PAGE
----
Summer Sun Safety Month: Protect Your Skin from Damaging UV Rays
Summer may be winding down but the sun is still strong in the late August sky, which is why it’s important to protect your skin from its powerful ultraviolet (UV) rays.
More than 5 million cases of skin cancer are diagnosed in the U.S. each year, and according to the Skin Cancer Foundation, the vast majority are associated with exposure to UV radiation from the sun.
Summer Sun Safety Month is a good time to remind us all to take precautions while having fun in the sun! The Centers for Disease Control and Prevention (CDC) offers these tips to protect your skin:
Apply (and reapply) sunscreen
Use a broad spectrum sunscreen that blocks UVA and UVB rays with an sun protection factor (SPF) of 15 or higher on any exposed skin before you go out in the sun.
Reapply sunscreen every two hours you spend in the sun, particularly after swimming or sweating from physical activity.
Don’t forget to check the sunscreen’s expiration date. Sunscreen has a shelf life of no more than three years and expired products do not provide effective sun protection.
Because sunscreen is not recommended for babies six months or younger, infants should be kept out of the sun during midday hours or dressed in protective clothing if they are going to be in the sun.
Cover up with protective clothing
Wearing long-sleeved shirts and pants can help protect your skin from UV rays.
If you’re heading to the beach or pool, t-shirts or cover-ups are a smart clothing option, as are swim suits, shorts and shirts designed to offer UV protection.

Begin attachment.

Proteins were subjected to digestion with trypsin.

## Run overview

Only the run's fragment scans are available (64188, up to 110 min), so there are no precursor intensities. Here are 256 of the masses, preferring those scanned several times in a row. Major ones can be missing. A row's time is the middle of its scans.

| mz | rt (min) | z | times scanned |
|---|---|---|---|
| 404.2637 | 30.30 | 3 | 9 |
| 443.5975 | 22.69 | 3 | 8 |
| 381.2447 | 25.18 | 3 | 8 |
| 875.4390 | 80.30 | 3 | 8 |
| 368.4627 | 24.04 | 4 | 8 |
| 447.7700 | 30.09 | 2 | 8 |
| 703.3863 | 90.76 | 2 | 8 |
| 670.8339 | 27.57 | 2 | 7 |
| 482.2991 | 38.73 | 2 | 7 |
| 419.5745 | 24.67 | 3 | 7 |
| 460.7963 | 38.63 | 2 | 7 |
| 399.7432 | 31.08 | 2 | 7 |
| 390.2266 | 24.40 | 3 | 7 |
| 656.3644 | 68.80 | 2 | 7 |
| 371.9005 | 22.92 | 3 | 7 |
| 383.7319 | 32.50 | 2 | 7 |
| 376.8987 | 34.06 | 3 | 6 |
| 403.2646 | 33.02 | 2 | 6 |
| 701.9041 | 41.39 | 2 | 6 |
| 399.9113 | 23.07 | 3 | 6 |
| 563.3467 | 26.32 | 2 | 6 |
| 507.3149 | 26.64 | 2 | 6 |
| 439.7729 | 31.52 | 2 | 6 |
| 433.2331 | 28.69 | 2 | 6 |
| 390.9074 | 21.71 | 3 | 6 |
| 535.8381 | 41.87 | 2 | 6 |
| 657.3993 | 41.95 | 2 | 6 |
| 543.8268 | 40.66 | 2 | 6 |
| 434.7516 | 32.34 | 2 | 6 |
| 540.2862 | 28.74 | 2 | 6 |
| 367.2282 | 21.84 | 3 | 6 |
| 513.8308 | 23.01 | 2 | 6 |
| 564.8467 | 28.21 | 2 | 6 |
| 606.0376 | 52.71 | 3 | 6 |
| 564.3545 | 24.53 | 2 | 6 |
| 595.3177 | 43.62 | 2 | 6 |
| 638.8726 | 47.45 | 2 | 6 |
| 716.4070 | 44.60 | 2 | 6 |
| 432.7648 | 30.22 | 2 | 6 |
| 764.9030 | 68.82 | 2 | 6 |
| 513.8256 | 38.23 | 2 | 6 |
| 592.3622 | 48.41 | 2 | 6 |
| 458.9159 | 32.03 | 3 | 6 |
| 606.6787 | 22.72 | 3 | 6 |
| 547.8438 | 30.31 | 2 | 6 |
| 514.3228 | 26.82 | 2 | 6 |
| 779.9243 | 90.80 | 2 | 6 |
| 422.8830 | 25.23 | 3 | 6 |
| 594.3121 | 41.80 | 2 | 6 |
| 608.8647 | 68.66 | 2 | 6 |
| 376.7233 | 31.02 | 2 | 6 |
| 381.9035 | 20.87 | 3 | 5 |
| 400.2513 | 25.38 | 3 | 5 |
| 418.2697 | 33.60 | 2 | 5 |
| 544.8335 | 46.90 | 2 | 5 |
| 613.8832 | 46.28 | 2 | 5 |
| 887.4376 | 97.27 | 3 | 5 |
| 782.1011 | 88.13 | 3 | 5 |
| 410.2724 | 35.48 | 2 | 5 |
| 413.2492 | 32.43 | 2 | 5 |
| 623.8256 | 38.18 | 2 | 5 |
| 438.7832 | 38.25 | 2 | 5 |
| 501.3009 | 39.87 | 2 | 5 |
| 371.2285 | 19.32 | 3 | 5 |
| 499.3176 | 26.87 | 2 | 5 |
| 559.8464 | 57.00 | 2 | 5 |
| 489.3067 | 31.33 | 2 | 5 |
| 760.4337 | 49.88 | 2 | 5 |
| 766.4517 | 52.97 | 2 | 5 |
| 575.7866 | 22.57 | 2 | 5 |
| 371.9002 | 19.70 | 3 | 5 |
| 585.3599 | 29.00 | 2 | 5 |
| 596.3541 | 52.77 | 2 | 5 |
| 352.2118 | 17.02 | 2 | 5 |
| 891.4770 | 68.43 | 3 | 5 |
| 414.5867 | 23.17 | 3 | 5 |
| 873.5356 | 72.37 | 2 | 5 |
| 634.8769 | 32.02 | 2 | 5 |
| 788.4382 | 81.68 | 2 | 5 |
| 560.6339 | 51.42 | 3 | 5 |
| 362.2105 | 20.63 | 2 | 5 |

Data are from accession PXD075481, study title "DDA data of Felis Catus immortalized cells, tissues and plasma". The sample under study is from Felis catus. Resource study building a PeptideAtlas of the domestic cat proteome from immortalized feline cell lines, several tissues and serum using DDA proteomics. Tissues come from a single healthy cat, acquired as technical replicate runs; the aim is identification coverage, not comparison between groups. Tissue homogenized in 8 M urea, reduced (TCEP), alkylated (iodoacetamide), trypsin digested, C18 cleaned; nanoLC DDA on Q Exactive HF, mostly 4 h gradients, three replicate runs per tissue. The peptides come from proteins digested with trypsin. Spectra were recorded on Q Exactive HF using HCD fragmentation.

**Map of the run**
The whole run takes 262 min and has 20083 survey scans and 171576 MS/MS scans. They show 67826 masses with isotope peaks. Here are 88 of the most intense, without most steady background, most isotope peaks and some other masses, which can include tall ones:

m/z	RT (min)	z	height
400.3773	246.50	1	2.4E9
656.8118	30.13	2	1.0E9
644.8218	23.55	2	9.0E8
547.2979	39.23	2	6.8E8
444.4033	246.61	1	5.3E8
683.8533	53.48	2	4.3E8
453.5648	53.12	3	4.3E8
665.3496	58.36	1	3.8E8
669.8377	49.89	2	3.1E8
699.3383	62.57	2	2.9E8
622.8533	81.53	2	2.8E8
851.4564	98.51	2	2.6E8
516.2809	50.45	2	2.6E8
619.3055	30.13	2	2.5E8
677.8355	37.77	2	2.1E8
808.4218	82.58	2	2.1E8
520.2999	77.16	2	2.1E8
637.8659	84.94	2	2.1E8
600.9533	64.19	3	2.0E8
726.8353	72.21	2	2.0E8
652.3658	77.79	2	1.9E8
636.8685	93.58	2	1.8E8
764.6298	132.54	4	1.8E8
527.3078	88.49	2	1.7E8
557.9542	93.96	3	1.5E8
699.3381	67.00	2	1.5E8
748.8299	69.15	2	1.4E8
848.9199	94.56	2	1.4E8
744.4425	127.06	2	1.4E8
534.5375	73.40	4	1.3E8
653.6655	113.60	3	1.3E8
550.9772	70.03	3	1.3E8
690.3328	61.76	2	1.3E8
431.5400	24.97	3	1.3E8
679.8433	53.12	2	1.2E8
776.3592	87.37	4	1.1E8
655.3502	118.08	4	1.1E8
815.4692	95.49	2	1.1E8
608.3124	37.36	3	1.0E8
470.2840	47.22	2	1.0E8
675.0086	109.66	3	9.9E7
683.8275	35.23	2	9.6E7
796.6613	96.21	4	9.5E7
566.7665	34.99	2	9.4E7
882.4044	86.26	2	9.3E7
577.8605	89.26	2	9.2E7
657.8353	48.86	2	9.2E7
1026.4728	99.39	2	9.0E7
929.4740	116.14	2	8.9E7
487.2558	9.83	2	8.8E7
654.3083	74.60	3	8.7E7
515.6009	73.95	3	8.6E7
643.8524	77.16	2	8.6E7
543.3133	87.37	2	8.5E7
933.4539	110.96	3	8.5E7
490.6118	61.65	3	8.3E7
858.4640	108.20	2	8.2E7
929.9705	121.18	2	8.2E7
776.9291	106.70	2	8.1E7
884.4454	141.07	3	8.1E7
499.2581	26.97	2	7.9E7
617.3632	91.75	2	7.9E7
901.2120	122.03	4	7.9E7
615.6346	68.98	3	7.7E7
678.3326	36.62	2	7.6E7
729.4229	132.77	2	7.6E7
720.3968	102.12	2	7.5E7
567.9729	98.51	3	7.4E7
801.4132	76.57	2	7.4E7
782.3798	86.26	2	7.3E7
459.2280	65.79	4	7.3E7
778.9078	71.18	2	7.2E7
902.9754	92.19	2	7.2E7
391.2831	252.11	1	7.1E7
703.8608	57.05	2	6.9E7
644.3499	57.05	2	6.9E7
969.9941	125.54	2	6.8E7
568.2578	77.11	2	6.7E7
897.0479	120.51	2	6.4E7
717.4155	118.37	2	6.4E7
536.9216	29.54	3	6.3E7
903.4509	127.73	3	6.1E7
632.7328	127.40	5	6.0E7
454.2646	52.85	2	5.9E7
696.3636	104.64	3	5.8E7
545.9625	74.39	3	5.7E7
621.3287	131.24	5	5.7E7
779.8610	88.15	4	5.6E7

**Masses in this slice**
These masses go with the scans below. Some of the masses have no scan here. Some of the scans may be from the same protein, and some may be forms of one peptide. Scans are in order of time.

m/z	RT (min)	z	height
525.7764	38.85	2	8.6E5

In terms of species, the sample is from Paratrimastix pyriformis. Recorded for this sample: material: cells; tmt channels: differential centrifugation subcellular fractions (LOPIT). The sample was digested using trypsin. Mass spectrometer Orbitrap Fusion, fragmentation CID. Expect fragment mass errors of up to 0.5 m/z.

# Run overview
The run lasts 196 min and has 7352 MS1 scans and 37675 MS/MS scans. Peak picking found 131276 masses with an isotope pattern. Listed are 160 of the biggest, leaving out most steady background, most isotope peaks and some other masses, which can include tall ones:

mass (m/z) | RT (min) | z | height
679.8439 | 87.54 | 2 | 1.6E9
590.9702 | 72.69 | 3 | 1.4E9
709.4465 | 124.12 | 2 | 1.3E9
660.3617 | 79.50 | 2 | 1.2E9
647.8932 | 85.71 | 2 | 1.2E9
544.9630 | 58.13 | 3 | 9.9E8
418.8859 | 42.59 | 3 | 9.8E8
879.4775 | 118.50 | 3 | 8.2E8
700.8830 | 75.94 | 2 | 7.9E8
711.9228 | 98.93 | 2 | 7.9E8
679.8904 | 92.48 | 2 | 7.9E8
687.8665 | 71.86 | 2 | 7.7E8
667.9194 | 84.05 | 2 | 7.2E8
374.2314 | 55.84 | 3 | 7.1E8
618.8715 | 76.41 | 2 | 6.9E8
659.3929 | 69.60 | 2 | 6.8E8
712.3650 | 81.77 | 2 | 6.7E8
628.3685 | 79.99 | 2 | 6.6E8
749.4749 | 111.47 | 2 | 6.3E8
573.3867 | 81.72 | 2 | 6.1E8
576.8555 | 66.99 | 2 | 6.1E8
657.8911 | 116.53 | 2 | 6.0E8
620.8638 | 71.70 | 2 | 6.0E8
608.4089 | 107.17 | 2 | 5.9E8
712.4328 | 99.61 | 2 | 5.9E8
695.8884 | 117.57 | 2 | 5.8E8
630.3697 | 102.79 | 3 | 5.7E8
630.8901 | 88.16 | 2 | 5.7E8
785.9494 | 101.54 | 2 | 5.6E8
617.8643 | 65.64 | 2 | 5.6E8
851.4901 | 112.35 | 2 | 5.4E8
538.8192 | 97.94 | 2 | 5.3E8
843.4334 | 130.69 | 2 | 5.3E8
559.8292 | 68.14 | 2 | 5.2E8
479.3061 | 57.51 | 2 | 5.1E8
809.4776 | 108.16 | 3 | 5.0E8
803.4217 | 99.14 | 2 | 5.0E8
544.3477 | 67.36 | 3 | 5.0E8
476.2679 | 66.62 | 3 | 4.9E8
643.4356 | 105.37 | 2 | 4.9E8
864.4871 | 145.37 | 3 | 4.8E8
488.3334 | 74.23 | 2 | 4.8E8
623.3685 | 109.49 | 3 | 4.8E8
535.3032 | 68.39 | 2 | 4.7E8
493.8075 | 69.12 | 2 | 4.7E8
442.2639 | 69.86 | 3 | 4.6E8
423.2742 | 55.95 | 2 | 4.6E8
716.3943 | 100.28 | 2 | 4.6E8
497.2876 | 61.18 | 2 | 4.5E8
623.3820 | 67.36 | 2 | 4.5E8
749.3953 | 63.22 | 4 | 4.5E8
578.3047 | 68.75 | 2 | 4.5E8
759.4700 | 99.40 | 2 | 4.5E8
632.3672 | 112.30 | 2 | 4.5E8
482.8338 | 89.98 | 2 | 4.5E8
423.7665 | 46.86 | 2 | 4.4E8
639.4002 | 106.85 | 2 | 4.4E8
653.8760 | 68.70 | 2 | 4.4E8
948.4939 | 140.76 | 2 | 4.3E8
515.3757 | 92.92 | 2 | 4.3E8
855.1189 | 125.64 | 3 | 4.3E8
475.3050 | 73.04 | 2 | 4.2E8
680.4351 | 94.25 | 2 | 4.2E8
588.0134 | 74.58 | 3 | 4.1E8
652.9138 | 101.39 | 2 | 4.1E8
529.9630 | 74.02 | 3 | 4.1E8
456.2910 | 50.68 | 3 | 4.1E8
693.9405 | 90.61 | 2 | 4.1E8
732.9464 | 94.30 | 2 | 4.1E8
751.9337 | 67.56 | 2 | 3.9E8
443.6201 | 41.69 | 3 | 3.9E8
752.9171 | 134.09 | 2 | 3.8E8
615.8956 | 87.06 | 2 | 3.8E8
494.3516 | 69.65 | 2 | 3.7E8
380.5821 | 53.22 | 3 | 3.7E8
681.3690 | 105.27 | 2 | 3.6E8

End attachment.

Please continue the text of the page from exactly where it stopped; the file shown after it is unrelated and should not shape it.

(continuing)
Choose clothing made from tightly woven materials in darker colors for the best protection.
Wear a wide-brimmed hat
Don a hat with a brim big enough to shade your face, ears and the back of your neck.
Canvas and other tightly woven fabrics protect your skin from UV rays better than straw hats that allow sunlight to come through.
Don’t forget the sunscreen for your ears and neck if you’re wearing a baseball cap or visor.
Sport some sunglasses
You can protect your eyes from damaging UV rays and reduce your risk for cataracts by wearing sunglasses that that block UVA and UVB rays.
Choose wrap-around sunglasses, which can block UV rays coming in on the side of your face and offer better eye and skin protection.
Guard against sun damage and skin cancer by taking cover under an umbrella, awning, tree or shelter when outdoors, especially during the hours of 10 a.m. to 4 p.m., when the sun is at its strongest.
Wear sunscreen and protective clothing, even while in the shade, for the best protection.